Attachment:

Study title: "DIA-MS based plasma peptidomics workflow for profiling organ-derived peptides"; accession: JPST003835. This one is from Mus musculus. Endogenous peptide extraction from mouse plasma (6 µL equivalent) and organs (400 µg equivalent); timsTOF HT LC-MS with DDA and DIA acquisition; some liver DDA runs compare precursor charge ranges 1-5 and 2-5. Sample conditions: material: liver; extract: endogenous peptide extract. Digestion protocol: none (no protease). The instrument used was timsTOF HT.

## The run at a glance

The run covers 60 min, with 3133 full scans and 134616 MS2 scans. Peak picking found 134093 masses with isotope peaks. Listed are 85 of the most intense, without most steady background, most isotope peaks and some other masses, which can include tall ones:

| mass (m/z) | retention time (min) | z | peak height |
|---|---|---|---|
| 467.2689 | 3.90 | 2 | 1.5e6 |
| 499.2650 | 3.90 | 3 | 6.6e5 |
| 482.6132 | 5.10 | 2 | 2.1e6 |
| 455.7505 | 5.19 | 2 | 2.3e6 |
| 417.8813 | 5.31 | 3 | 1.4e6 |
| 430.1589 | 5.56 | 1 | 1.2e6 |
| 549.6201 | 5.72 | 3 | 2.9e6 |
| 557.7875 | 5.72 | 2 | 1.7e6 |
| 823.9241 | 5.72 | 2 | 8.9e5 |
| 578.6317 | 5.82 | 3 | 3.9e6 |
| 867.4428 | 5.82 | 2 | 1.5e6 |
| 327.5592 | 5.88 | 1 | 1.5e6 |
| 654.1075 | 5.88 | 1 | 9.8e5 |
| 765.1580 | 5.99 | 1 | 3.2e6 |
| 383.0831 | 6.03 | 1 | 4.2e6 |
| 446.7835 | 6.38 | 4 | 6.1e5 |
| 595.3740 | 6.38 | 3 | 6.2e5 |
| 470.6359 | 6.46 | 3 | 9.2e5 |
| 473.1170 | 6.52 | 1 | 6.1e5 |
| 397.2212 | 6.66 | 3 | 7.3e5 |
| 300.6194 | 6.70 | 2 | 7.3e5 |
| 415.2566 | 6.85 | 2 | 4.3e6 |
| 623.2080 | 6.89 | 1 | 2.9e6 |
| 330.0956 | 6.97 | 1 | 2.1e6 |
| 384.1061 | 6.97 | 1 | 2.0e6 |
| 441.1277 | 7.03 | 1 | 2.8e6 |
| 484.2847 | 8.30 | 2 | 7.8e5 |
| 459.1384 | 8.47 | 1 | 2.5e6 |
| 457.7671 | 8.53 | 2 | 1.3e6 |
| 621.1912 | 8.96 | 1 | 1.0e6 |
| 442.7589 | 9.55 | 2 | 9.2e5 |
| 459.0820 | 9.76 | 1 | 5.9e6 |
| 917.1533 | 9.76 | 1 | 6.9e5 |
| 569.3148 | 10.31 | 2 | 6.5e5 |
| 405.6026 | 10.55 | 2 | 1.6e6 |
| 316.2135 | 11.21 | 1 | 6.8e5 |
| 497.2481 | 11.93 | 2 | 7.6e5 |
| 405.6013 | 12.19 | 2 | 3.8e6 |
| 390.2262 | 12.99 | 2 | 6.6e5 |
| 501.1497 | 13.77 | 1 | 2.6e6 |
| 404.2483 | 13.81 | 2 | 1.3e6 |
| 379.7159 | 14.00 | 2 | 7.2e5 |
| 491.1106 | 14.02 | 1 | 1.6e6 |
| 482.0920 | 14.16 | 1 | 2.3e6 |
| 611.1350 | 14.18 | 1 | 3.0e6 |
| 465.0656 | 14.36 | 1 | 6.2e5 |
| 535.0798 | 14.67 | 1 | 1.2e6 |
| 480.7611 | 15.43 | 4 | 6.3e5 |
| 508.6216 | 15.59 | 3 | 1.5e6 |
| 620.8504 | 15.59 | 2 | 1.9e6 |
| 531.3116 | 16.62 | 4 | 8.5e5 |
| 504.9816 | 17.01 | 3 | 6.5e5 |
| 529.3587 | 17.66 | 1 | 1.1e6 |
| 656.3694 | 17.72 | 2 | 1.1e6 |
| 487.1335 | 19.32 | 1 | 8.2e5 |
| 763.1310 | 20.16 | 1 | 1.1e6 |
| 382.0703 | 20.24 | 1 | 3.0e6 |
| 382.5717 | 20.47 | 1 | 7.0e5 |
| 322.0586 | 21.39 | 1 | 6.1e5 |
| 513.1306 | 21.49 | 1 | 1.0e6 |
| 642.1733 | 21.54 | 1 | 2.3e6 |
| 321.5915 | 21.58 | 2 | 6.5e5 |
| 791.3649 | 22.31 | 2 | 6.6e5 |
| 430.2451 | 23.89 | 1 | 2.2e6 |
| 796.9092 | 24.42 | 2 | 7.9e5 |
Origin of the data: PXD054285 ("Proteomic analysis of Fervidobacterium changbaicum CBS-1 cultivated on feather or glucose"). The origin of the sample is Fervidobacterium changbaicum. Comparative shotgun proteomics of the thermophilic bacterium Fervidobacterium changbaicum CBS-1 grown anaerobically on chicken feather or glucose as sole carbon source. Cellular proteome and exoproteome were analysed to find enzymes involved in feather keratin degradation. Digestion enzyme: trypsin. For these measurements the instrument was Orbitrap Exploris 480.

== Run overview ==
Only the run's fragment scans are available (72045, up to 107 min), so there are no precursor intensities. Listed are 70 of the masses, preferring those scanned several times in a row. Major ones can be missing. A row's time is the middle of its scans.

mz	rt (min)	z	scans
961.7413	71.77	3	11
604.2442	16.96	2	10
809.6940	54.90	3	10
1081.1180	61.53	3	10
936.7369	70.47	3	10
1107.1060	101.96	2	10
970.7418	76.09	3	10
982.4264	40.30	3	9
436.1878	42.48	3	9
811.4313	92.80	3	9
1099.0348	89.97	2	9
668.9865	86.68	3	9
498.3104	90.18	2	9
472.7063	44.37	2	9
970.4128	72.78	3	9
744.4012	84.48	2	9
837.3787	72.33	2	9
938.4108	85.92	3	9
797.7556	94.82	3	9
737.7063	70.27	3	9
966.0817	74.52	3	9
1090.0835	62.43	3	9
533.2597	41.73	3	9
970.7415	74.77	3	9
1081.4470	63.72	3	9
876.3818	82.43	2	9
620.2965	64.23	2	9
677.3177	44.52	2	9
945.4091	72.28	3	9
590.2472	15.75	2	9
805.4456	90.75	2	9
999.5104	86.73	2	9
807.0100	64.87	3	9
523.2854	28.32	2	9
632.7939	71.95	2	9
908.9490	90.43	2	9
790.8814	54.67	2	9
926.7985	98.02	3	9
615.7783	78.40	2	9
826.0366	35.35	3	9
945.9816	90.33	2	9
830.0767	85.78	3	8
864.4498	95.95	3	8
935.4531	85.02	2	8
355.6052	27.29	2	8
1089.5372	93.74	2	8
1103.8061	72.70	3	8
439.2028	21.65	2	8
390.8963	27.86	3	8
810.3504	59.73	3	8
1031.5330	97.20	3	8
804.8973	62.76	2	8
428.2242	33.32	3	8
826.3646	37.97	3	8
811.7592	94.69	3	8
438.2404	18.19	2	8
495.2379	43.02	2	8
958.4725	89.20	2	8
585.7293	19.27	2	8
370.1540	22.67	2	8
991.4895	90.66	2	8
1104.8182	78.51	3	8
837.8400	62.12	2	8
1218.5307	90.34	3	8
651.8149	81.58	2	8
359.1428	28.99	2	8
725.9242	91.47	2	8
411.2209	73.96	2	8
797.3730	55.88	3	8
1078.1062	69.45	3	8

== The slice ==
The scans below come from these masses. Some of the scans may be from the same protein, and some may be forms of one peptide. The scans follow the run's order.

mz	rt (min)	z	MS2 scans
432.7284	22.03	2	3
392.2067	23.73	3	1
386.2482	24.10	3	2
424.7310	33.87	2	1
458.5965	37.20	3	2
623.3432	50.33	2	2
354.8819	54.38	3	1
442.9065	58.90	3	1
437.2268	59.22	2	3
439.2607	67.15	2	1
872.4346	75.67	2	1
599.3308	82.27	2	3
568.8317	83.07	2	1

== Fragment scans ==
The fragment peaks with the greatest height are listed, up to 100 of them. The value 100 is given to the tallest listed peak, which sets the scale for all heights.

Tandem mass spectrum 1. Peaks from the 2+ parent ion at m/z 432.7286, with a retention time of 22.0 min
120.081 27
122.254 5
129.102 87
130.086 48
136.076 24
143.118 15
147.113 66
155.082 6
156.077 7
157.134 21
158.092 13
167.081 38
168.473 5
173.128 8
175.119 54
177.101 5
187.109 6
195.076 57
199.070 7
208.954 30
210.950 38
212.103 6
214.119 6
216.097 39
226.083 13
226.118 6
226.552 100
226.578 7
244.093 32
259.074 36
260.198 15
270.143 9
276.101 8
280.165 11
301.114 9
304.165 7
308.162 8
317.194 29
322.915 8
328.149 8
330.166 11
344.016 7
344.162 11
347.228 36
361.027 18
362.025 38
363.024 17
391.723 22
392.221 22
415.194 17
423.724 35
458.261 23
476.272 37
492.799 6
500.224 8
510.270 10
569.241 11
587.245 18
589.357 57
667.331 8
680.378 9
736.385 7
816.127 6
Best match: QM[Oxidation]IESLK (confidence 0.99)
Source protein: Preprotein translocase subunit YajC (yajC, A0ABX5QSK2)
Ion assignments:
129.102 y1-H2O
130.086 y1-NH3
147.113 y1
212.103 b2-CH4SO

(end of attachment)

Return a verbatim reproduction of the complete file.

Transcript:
Study title: "DIA-MS based plasma peptidomics workflow for profiling organ-derived peptides"; accession: JPST003835. This one is from Mus musculus. Endogenous peptide extraction from mouse plasma (6 µL equivalent) and organs (400 µg equivalent); timsTOF HT LC-MS with DDA and DIA acquisition; some liver DDA runs compare precursor charge ranges 1-5 and 2-5. Sample conditions: material: liver; extract: endogenous peptide extract. Digestion protocol: none (no protease). The instrument used was timsTOF HT.

## The run at a glance

The run covers 60 min, with 3133 full scans and 134616 MS2 scans. Peak picking found 134093 masses with isotope peaks. Listed are 85 of the most intense, without most steady background, most isotope peaks and some other masses, which can include tall ones:

| mass (m/z) | retention time (min) | z | peak height |
|---|---|---|---|
| 467.2689 | 3.90 | 2 | 1.5e6 |
| 499.2650 | 3.90 | 3 | 6.6e5 |
| 482.6132 | 5.10 | 2 | 2.1e6 |
| 455.7505 | 5.19 | 2 | 2.3e6 |
| 417.8813 | 5.31 | 3 | 1.4e6 |
| 430.1589 | 5.56 | 1 | 1.2e6 |
| 549.6201 | 5.72 | 3 | 2.9e6 |
| 557.7875 | 5.72 | 2 | 1.7e6 |
| 823.9241 | 5.72 | 2 | 8.9e5 |
| 578.6317 | 5.82 | 3 | 3.9e6 |
| 867.4428 | 5.82 | 2 | 1.5e6 |
| 327.5592 | 5.88 | 1 | 1.5e6 |
| 654.1075 | 5.88 | 1 | 9.8e5 |
| 765.1580 | 5.99 | 1 | 3.2e6 |
| 383.0831 | 6.03 | 1 | 4.2e6 |
| 446.7835 | 6.38 | 4 | 6.1e5 |
| 595.3740 | 6.38 | 3 | 6.2e5 |
| 470.6359 | 6.46 | 3 | 9.2e5 |
| 473.1170 | 6.52 | 1 | 6.1e5 |
| 397.2212 | 6.66 | 3 | 7.3e5 |
| 300.6194 | 6.70 | 2 | 7.3e5 |
| 415.2566 | 6.85 | 2 | 4.3e6 |
| 623.2080 | 6.89 | 1 | 2.9e6 |
| 330.0956 | 6.97 | 1 | 2.1e6 |
| 384.1061 | 6.97 | 1 | 2.0e6 |
| 441.1277 | 7.03 | 1 | 2.8e6 |
| 484.2847 | 8.30 | 2 | 7.8e5 |
| 459.1384 | 8.47 | 1 | 2.5e6 |
| 457.7671 | 8.53 | 2 | 1.3e6 |
| 621.1912 | 8.96 | 1 | 1.0e6 |
| 442.7589 | 9.55 | 2 | 9.2e5 |
| 459.0820 | 9.76 | 1 | 5.9e6 |
| 917.1533 | 9.76 | 1 | 6.9e5 |
| 569.3148 | 10.31 | 2 | 6.5e5 |
| 405.6026 | 10.55 | 2 | 1.6e6 |
| 316.2135 | 11.21 | 1 | 6.8e5 |
| 497.2481 | 11.93 | 2 | 7.6e5 |
| 405.6013 | 12.19 | 2 | 3.8e6 |
| 390.2262 | 12.99 | 2 | 6.6e5 |
| 501.1497 | 13.77 | 1 | 2.6e6 |
| 404.2483 | 13.81 | 2 | 1.3e6 |
| 379.7159 | 14.00 | 2 | 7.2e5 |
| 491.1106 | 14.02 | 1 | 1.6e6 |
| 482.0920 | 14.16 | 1 | 2.3e6 |
| 611.1350 | 14.18 | 1 | 3.0e6 |
| 465.0656 | 14.36 | 1 | 6.2e5 |
| 535.0798 | 14.67 | 1 | 1.2e6 |
| 480.7611 | 15.43 | 4 | 6.3e5 |
| 508.6216 | 15.59 | 3 | 1.5e6 |
| 620.8504 | 15.59 | 2 | 1.9e6 |
| 531.3116 | 16.62 | 4 | 8.5e5 |
| 504.9816 | 17.01 | 3 | 6.5e5 |
| 529.3587 | 17.66 | 1 | 1.1e6 |
| 656.3694 | 17.72 | 2 | 1.1e6 |
| 487.1335 | 19.32 | 1 | 8.2e5 |
| 763.1310 | 20.16 | 1 | 1.1e6 |
| 382.0703 | 20.24 | 1 | 3.0e6 |
| 382.5717 | 20.47 | 1 | 7.0e5 |
| 322.0586 | 21.39 | 1 | 6.1e5 |
| 513.1306 | 21.49 | 1 | 1.0e6 |
| 642.1733 | 21.54 | 1 | 2.3e6 |
| 321.5915 | 21.58 | 2 | 6.5e5 |
| 791.3649 | 22.31 | 2 | 6.6e5 |
| 430.2451 | 23.89 | 1 | 2.2e6 |
| 796.9092 | 24.42 | 2 | 7.9e5 |
Origin of the data: PXD054285 ("Proteomic analysis of Fervidobacterium changbaicum CBS-1 cultivated on feather or glucose"). The origin of the sample is Fervidobacterium changbaicum. Comparative shotgun proteomics of the thermophilic bacterium Fervidobacterium changbaicum CBS-1 grown anaerobically on chicken feather or glucose as sole carbon source. Cellular proteome and exoproteome were analysed to find enzymes involved in feather keratin degradation. Digestion enzyme: trypsin. For these measurements the instrument was Orbitrap Exploris 480.

== Run overview ==
Only the run's fragment scans are available (72045, up to 107 min), so there are no precursor intensities. Listed are 70 of the masses, preferring those scanned several times in a row. Major ones can be missing. A row's time is the middle of its scans.

mz	rt (min)	z	scans
961.7413	71.77	3	11
604.2442	16.96	2	10
809.6940	54.90	3	10
1081.1180	61.53	3	10
936.7369	70.47	3	10
1107.1060	101.96	2	10
970.7418	76.09	3	10
982.4264	40.30	3	9
436.1878	42.48	3	9
811.4313	92.80	3	9
1099.0348	89.97	2	9
668.9865	86.68	3	9
498.3104	90.18	2	9
472.7063	44.37	2	9
970.4128	72.78	3	9
744.4012	84.48	2	9
837.3787	72.33	2	9
938.4108	85.92	3	9
797.7556	94.82	3	9
737.7063	70.27	3	9
966.0817	74.52	3	9
1090.0835	62.43	3	9
533.2597	41.73	3	9
970.7415	74.77	3	9
1081.4470	63.72	3	9
876.3818	82.43	2	9
620.2965	64.23	2	9
677.3177	44.52	2	9
945.4091	72.28	3	9
590.2472	15.75	2	9
805.4456	90.75	2	9
999.5104	86.73	2	9
807.0100	64.87	3	9
523.2854	28.32	2	9
632.7939	71.95	2	9
908.9490	90.43	2	9
790.8814	54.67	2	9
926.7985	98.02	3	9
615.7783	78.40	2	9
826.0366	35.35	3	9
945.9816	90.33	2	9
830.0767	85.78	3	8
864.4498	95.95	3	8
935.4531	85.02	2	8
355.6052	27.29	2	8
1089.5372	93.74	2	8
1103.8061	72.70	3	8
439.2028	21.65	2	8
390.8963	27.86	3	8
810.3504	59.73	3	8
1031.5330	97.20	3	8
804.8973	62.76	2	8
428.2242	33.32	3	8
826.3646	37.97	3	8
811.7592	94.69	3	8
438.2404	18.19	2	8
495.2379	43.02	2	8
958.4725	89.20	2	8
585.7293	19.27	2	8
370.1540	22.67	2	8
991.4895	90.66	2	8
1104.8182	78.51	3	8
837.8400	62.12	2	8
1218.5307	90.34	3	8
651.8149	81.58	2	8
359.1428	28.99	2	8
725.9242	91.47	2	8
411.2209	73.96	2	8
797.3730	55.88	3	8
1078.1062	69.45	3	8

== The slice ==
The scans below come from these masses. Some of the scans may be from the same protein, and some may be forms of one peptide. The scans follow the run's order.

mz	rt (min)	z	MS2 scans
432.7284	22.03	2	3
392.2067	23.73	3	1
386.2482	24.10	3	2
424.7310	33.87	2	1
458.5965	37.20	3	2
623.3432	50.33	2	2
354.8819	54.38	3	1
442.9065	58.90	3	1
437.2268	59.22	2	3
439.2607	67.15	2	1
872.4346	75.67	2	1
599.3308	82.27	2	3
568.8317	83.07	2	1

== Fragment scans ==
The fragment peaks with the greatest height are listed, up to 100 of them. The value 100 is given to the tallest listed peak, which sets the scale for all heights.

Tandem mass spectrum 1. Peaks from the 2+ parent ion at m/z 432.7286, with a retention time of 22.0 min
120.081 27
122.254 5
129.102 87
130.086 48
136.076 24
143.118 15
147.113 66
155.082 6
156.077 7
157.134 21
158.092 13
167.081 38
168.473 5
173.128 8
175.119 54
177.101 5
187.109 6
195.076 57
199.070 7
208.954 30
210.950 38
212.103 6
214.119 6
216.097 39
226.083 13
226.118 6
226.552 100
226.578 7
244.093 32
259.074 36
260.198 15
270.143 9
276.101 8
280.165 11
301.114 9
304.165 7
308.162 8
317.194 29
322.915 8
328.149 8
330.166 11
344.016 7
344.162 11
347.228 36
361.027 18
362.025 38
363.024 17
391.723 22
392.221 22
415.194 17
423.724 35
458.261 23
476.272 37
492.799 6
500.224 8
510.270 10
569.241 11
587.245 18
589.357 57
667.331 8
680.378 9
736.385 7
816.127 6
Best match: QM[Oxidation]IESLK (confidence 0.99)
Source protein: Preprotein translocase subunit YajC (yajC, A0ABX5QSK2)
Ion assignments:
129.102 y1-H2O
130.086 y1-NH3
147.113 y1
212.103 b2-CH4SO